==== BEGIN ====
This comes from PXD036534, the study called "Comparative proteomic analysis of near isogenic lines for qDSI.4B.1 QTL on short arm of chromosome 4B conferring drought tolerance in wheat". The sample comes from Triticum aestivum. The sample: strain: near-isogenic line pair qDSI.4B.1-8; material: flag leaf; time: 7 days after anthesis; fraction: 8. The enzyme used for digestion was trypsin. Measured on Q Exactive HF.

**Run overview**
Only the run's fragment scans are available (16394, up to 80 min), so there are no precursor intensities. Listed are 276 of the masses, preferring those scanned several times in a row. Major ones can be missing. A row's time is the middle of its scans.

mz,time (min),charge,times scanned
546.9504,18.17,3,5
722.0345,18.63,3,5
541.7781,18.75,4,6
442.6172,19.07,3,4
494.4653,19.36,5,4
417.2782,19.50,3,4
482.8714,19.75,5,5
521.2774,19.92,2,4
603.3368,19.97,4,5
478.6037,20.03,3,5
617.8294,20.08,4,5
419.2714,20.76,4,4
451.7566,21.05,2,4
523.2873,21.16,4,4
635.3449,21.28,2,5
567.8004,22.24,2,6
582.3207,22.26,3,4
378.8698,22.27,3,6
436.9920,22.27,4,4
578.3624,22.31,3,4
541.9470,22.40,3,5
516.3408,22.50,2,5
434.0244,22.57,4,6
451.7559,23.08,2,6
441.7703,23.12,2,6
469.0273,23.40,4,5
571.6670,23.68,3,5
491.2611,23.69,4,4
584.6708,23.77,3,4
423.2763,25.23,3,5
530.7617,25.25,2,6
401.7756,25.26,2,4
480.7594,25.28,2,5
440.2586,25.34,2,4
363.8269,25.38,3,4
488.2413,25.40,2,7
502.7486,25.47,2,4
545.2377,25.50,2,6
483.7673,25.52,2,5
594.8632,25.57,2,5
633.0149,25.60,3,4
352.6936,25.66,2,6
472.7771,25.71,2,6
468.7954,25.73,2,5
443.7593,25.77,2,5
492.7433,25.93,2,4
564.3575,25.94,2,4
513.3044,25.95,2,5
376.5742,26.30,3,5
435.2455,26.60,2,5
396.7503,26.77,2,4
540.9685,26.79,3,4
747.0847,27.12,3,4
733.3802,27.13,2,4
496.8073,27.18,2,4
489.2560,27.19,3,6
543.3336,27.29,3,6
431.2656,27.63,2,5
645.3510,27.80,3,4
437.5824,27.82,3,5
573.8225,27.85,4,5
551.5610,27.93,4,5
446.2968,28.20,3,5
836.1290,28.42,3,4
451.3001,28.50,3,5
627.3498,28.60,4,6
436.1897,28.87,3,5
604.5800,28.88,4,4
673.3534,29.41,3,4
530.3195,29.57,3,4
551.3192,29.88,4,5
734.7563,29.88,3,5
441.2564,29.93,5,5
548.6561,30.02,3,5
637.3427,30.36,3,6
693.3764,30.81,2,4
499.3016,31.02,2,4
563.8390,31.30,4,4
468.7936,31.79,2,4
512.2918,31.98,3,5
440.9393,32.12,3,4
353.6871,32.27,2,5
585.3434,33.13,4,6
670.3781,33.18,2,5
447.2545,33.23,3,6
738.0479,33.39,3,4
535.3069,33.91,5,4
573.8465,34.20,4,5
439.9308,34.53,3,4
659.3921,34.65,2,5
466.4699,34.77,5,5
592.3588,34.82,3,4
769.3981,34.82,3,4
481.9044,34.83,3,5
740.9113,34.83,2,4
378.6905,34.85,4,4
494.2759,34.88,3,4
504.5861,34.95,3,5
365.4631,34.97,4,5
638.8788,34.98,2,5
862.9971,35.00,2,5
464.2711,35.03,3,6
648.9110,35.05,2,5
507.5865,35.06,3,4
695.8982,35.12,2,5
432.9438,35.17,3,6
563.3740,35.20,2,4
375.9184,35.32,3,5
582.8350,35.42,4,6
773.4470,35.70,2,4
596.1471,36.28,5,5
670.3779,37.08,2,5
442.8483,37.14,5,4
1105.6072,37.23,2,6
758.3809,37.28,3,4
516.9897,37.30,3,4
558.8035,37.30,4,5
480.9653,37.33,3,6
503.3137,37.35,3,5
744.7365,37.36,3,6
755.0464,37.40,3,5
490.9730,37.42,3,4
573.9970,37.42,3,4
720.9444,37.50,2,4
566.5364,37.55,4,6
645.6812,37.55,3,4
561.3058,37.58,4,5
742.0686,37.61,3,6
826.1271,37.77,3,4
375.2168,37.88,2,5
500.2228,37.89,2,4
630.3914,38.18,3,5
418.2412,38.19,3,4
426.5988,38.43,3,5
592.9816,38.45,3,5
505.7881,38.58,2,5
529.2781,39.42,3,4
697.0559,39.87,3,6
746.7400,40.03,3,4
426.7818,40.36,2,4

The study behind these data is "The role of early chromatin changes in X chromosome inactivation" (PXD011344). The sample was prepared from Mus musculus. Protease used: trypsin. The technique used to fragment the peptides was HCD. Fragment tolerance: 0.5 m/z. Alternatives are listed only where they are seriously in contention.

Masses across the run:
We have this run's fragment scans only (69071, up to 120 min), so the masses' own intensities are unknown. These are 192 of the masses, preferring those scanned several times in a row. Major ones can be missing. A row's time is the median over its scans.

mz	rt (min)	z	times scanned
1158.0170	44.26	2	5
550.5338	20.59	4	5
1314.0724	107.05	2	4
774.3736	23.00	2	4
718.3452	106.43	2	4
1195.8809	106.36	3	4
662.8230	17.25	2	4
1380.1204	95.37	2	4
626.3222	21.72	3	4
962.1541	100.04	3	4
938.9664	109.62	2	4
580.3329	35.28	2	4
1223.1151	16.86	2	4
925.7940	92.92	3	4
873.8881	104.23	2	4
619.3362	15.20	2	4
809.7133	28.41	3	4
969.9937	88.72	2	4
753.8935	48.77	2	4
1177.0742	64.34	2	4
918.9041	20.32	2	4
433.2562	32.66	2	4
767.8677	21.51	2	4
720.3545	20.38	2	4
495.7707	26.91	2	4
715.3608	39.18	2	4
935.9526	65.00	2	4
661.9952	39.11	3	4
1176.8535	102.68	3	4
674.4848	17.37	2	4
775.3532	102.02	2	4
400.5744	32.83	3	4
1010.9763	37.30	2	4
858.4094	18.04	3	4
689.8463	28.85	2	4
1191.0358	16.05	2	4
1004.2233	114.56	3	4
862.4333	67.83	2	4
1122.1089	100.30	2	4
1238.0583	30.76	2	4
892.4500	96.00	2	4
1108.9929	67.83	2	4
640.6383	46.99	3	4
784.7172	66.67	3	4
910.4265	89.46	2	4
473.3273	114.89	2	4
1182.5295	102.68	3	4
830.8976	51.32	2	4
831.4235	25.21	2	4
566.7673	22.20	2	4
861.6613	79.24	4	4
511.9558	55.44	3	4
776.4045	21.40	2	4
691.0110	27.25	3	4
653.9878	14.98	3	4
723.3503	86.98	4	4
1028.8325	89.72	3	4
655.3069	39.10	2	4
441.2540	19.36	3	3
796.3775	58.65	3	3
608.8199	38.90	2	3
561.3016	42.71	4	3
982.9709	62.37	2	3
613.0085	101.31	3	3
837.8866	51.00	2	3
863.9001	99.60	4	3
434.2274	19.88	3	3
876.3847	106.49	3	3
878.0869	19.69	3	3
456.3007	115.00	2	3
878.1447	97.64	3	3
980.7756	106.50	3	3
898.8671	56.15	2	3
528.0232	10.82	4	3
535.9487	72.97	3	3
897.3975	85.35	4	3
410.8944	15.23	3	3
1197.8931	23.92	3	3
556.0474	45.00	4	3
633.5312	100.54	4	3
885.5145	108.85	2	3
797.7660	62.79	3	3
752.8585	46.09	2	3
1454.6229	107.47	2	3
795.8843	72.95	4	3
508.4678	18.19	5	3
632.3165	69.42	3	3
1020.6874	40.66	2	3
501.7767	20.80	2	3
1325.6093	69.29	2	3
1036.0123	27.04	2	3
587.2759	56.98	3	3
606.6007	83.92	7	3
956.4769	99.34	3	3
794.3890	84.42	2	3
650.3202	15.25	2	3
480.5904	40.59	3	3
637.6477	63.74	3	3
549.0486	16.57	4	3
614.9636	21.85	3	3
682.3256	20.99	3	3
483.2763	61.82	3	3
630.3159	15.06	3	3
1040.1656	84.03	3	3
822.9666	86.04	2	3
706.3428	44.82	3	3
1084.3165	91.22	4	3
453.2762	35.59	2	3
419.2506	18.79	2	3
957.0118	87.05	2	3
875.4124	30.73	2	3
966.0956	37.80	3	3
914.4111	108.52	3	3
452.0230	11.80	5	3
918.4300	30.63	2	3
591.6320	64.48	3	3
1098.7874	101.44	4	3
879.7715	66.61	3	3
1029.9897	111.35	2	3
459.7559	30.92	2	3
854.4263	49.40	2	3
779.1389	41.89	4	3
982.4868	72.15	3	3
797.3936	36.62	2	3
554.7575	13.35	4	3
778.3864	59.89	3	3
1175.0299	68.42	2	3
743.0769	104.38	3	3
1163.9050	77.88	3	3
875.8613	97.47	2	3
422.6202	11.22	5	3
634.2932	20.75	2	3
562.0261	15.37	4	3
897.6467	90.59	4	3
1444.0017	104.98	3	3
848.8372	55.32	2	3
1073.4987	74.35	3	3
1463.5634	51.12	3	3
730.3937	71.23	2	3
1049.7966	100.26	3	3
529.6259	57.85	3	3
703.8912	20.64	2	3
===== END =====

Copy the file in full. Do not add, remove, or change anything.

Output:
This comes from PXD036534, the study called "Comparative proteomic analysis of near isogenic lines for qDSI.4B.1 QTL on short arm of chromosome 4B conferring drought tolerance in wheat". The sample comes from Triticum aestivum. The sample: strain: near-isogenic line pair qDSI.4B.1-8; material: flag leaf; time: 7 days after anthesis; fraction: 8. The enzyme used for digestion was trypsin. Measured on Q Exactive HF.

**Run overview**
Only the run's fragment scans are available (16394, up to 80 min), so there are no precursor intensities. Listed are 276 of the masses, preferring those scanned several times in a row. Major ones can be missing. A row's time is the middle of its scans.

mz,time (min),charge,times scanned
546.9504,18.17,3,5
722.0345,18.63,3,5
541.7781,18.75,4,6
442.6172,19.07,3,4
494.4653,19.36,5,4
417.2782,19.50,3,4
482.8714,19.75,5,5
521.2774,19.92,2,4
603.3368,19.97,4,5
478.6037,20.03,3,5
617.8294,20.08,4,5
419.2714,20.76,4,4
451.7566,21.05,2,4
523.2873,21.16,4,4
635.3449,21.28,2,5
567.8004,22.24,2,6
582.3207,22.26,3,4
378.8698,22.27,3,6
436.9920,22.27,4,4
578.3624,22.31,3,4
541.9470,22.40,3,5
516.3408,22.50,2,5
434.0244,22.57,4,6
451.7559,23.08,2,6
441.7703,23.12,2,6
469.0273,23.40,4,5
571.6670,23.68,3,5
491.2611,23.69,4,4
584.6708,23.77,3,4
423.2763,25.23,3,5
530.7617,25.25,2,6
401.7756,25.26,2,4
480.7594,25.28,2,5
440.2586,25.34,2,4
363.8269,25.38,3,4
488.2413,25.40,2,7
502.7486,25.47,2,4
545.2377,25.50,2,6
483.7673,25.52,2,5
594.8632,25.57,2,5
633.0149,25.60,3,4
352.6936,25.66,2,6
472.7771,25.71,2,6
468.7954,25.73,2,5
443.7593,25.77,2,5
492.7433,25.93,2,4
564.3575,25.94,2,4
513.3044,25.95,2,5
376.5742,26.30,3,5
435.2455,26.60,2,5
396.7503,26.77,2,4
540.9685,26.79,3,4
747.0847,27.12,3,4
733.3802,27.13,2,4
496.8073,27.18,2,4
489.2560,27.19,3,6
543.3336,27.29,3,6
431.2656,27.63,2,5
645.3510,27.80,3,4
437.5824,27.82,3,5
573.8225,27.85,4,5
551.5610,27.93,4,5
446.2968,28.20,3,5
836.1290,28.42,3,4
451.3001,28.50,3,5
627.3498,28.60,4,6
436.1897,28.87,3,5
604.5800,28.88,4,4
673.3534,29.41,3,4
530.3195,29.57,3,4
551.3192,29.88,4,5
734.7563,29.88,3,5
441.2564,29.93,5,5
548.6561,30.02,3,5
637.3427,30.36,3,6
693.3764,30.81,2,4
499.3016,31.02,2,4
563.8390,31.30,4,4
468.7936,31.79,2,4
512.2918,31.98,3,5
440.9393,32.12,3,4
353.6871,32.27,2,5
585.3434,33.13,4,6
670.3781,33.18,2,5
447.2545,33.23,3,6
738.0479,33.39,3,4
535.3069,33.91,5,4
573.8465,34.20,4,5
439.9308,34.53,3,4
659.3921,34.65,2,5
466.4699,34.77,5,5
592.3588,34.82,3,4
769.3981,34.82,3,4
481.9044,34.83,3,5
740.9113,34.83,2,4
378.6905,34.85,4,4
494.2759,34.88,3,4
504.5861,34.95,3,5
365.4631,34.97,4,5
638.8788,34.98,2,5
862.9971,35.00,2,5
464.2711,35.03,3,6
648.9110,35.05,2,5
507.5865,35.06,3,4
695.8982,35.12,2,5
432.9438,35.17,3,6
563.3740,35.20,2,4
375.9184,35.32,3,5
582.8350,35.42,4,6
773.4470,35.70,2,4
596.1471,36.28,5,5
670.3779,37.08,2,5
442.8483,37.14,5,4
1105.6072,37.23,2,6
758.3809,37.28,3,4
516.9897,37.30,3,4
558.8035,37.30,4,5
480.9653,37.33,3,6
503.3137,37.35,3,5
744.7365,37.36,3,6
755.0464,37.40,3,5
490.9730,37.42,3,4
573.9970,37.42,3,4
720.9444,37.50,2,4
566.5364,37.55,4,6
645.6812,37.55,3,4
561.3058,37.58,4,5
742.0686,37.61,3,6
826.1271,37.77,3,4
375.2168,37.88,2,5
500.2228,37.89,2,4
630.3914,38.18,3,5
418.2412,38.19,3,4
426.5988,38.43,3,5
592.9816,38.45,3,5
505.7881,38.58,2,5
529.2781,39.42,3,4
697.0559,39.87,3,6
746.7400,40.03,3,4
426.7818,40.36,2,4

The study behind these data is "The role of early chromatin changes in X chromosome inactivation" (PXD011344). The sample was prepared from Mus musculus. Protease used: trypsin. The technique used to fragment the peptides was HCD. Fragment tolerance: 0.5 m/z. Alternatives are listed only where they are seriously in contention.

Masses across the run:
We have this run's fragment scans only (69071, up to 120 min), so the masses' own intensities are unknown. These are 192 of the masses, preferring those scanned several times in a row. Major ones can be missing. A row's time is the median over its scans.

mz	rt (min)	z	times scanned
1158.0170	44.26	2	5
550.5338	20.59	4	5
1314.0724	107.05	2	4
774.3736	23.00	2	4
718.3452	106.43	2	4
1195.8809	106.36	3	4
662.8230	17.25	2	4
1380.1204	95.37	2	4
626.3222	21.72	3	4
962.1541	100.04	3	4
938.9664	109.62	2	4
580.3329	35.28	2	4
1223.1151	16.86	2	4
925.7940	92.92	3	4
873.8881	104.23	2	4
619.3362	15.20	2	4
809.7133	28.41	3	4
969.9937	88.72	2	4
753.8935	48.77	2	4
1177.0742	64.34	2	4
918.9041	20.32	2	4
433.2562	32.66	2	4
767.8677	21.51	2	4
720.3545	20.38	2	4
495.7707	26.91	2	4
715.3608	39.18	2	4
935.9526	65.00	2	4
661.9952	39.11	3	4
1176.8535	102.68	3	4
674.4848	17.37	2	4
775.3532	102.02	2	4
400.5744	32.83	3	4
1010.9763	37.30	2	4
858.4094	18.04	3	4
689.8463	28.85	2	4
1191.0358	16.05	2	4
1004.2233	114.56	3	4
862.4333	67.83	2	4
1122.1089	100.30	2	4
1238.0583	30.76	2	4
892.4500	96.00	2	4
1108.9929	67.83	2	4
640.6383	46.99	3	4
784.7172	66.67	3	4
910.4265	89.46	2	4
473.3273	114.89	2	4
1182.5295	102.68	3	4
830.8976	51.32	2	4
831.4235	25.21	2	4
566.7673	22.20	2	4
861.6613	79.24	4	4
511.9558	55.44	3	4
776.4045	21.40	2	4
691.0110	27.25	3	4
653.9878	14.98	3	4
723.3503	86.98	4	4
1028.8325	89.72	3	4
655.3069	39.10	2	4
441.2540	19.36	3	3
796.3775	58.65	3	3
608.8199	38.90	2	3
561.3016	42.71	4	3
982.9709	62.37	2	3
613.0085	101.31	3	3
837.8866	51.00	2	3
863.9001	99.60	4	3
434.2274	19.88	3	3
876.3847	106.49	3	3
878.0869	19.69	3	3
456.3007	115.00	2	3
878.1447	97.64	3	3
980.7756	106.50	3	3
898.8671	56.15	2	3
528.0232	10.82	4	3
535.9487	72.97	3	3
897.3975	85.35	4	3
410.8944	15.23	3	3
1197.8931	23.92	3	3
556.0474	45.00	4	3
633.5312	100.54	4	3
885.5145	108.85	2	3
797.7660	62.79	3	3
752.8585	46.09	2	3
1454.6229	107.47	2	3
795.8843	72.95	4	3
508.4678	18.19	5	3
632.3165	69.42	3	3
1020.6874	40.66	2	3
501.7767	20.80	2	3
1325.6093	69.29	2	3
1036.0123	27.04	2	3
587.2759	56.98	3	3
606.6007	83.92	7	3
956.4769	99.34	3	3
794.3890	84.42	2	3
650.3202	15.25	2	3
480.5904	40.59	3	3
637.6477	63.74	3	3
549.0486	16.57	4	3
614.9636	21.85	3	3
682.3256	20.99	3	3
483.2763	61.82	3	3
630.3159	15.06	3	3
1040.1656	84.03	3	3
822.9666	86.04	2	3
706.3428	44.82	3	3
1084.3165	91.22	4	3
453.2762	35.59	2	3
419.2506	18.79	2	3
957.0118	87.05	2	3
875.4124	30.73	2	3
966.0956	37.80	3	3
914.4111	108.52	3	3
452.0230	11.80	5	3
918.4300	30.63	2	3
591.6320	64.48	3	3
1098.7874	101.44	4	3
879.7715	66.61	3	3
1029.9897	111.35	2	3
459.7559	30.92	2	3
854.4263	49.40	2	3
779.1389	41.89	4	3
982.4868	72.15	3	3
797.3936	36.62	2	3
554.7575	13.35	4	3
778.3864	59.89	3	3
1175.0299	68.42	2	3
743.0769	104.38	3	3
1163.9050	77.88	3	3
875.8613	97.47	2	3
422.6202	11.22	5	3
634.2932	20.75	2	3
562.0261	15.37	4	3
897.6467	90.59	4	3
1444.0017	104.98	3	3
848.8372	55.32	2	3
1073.4987	74.35	3	3
1463.5634	51.12	3	3
730.3937	71.23	2	3
1049.7966	100.26	3	3
529.6259	57.85	3	3
703.8912	20.64	2	3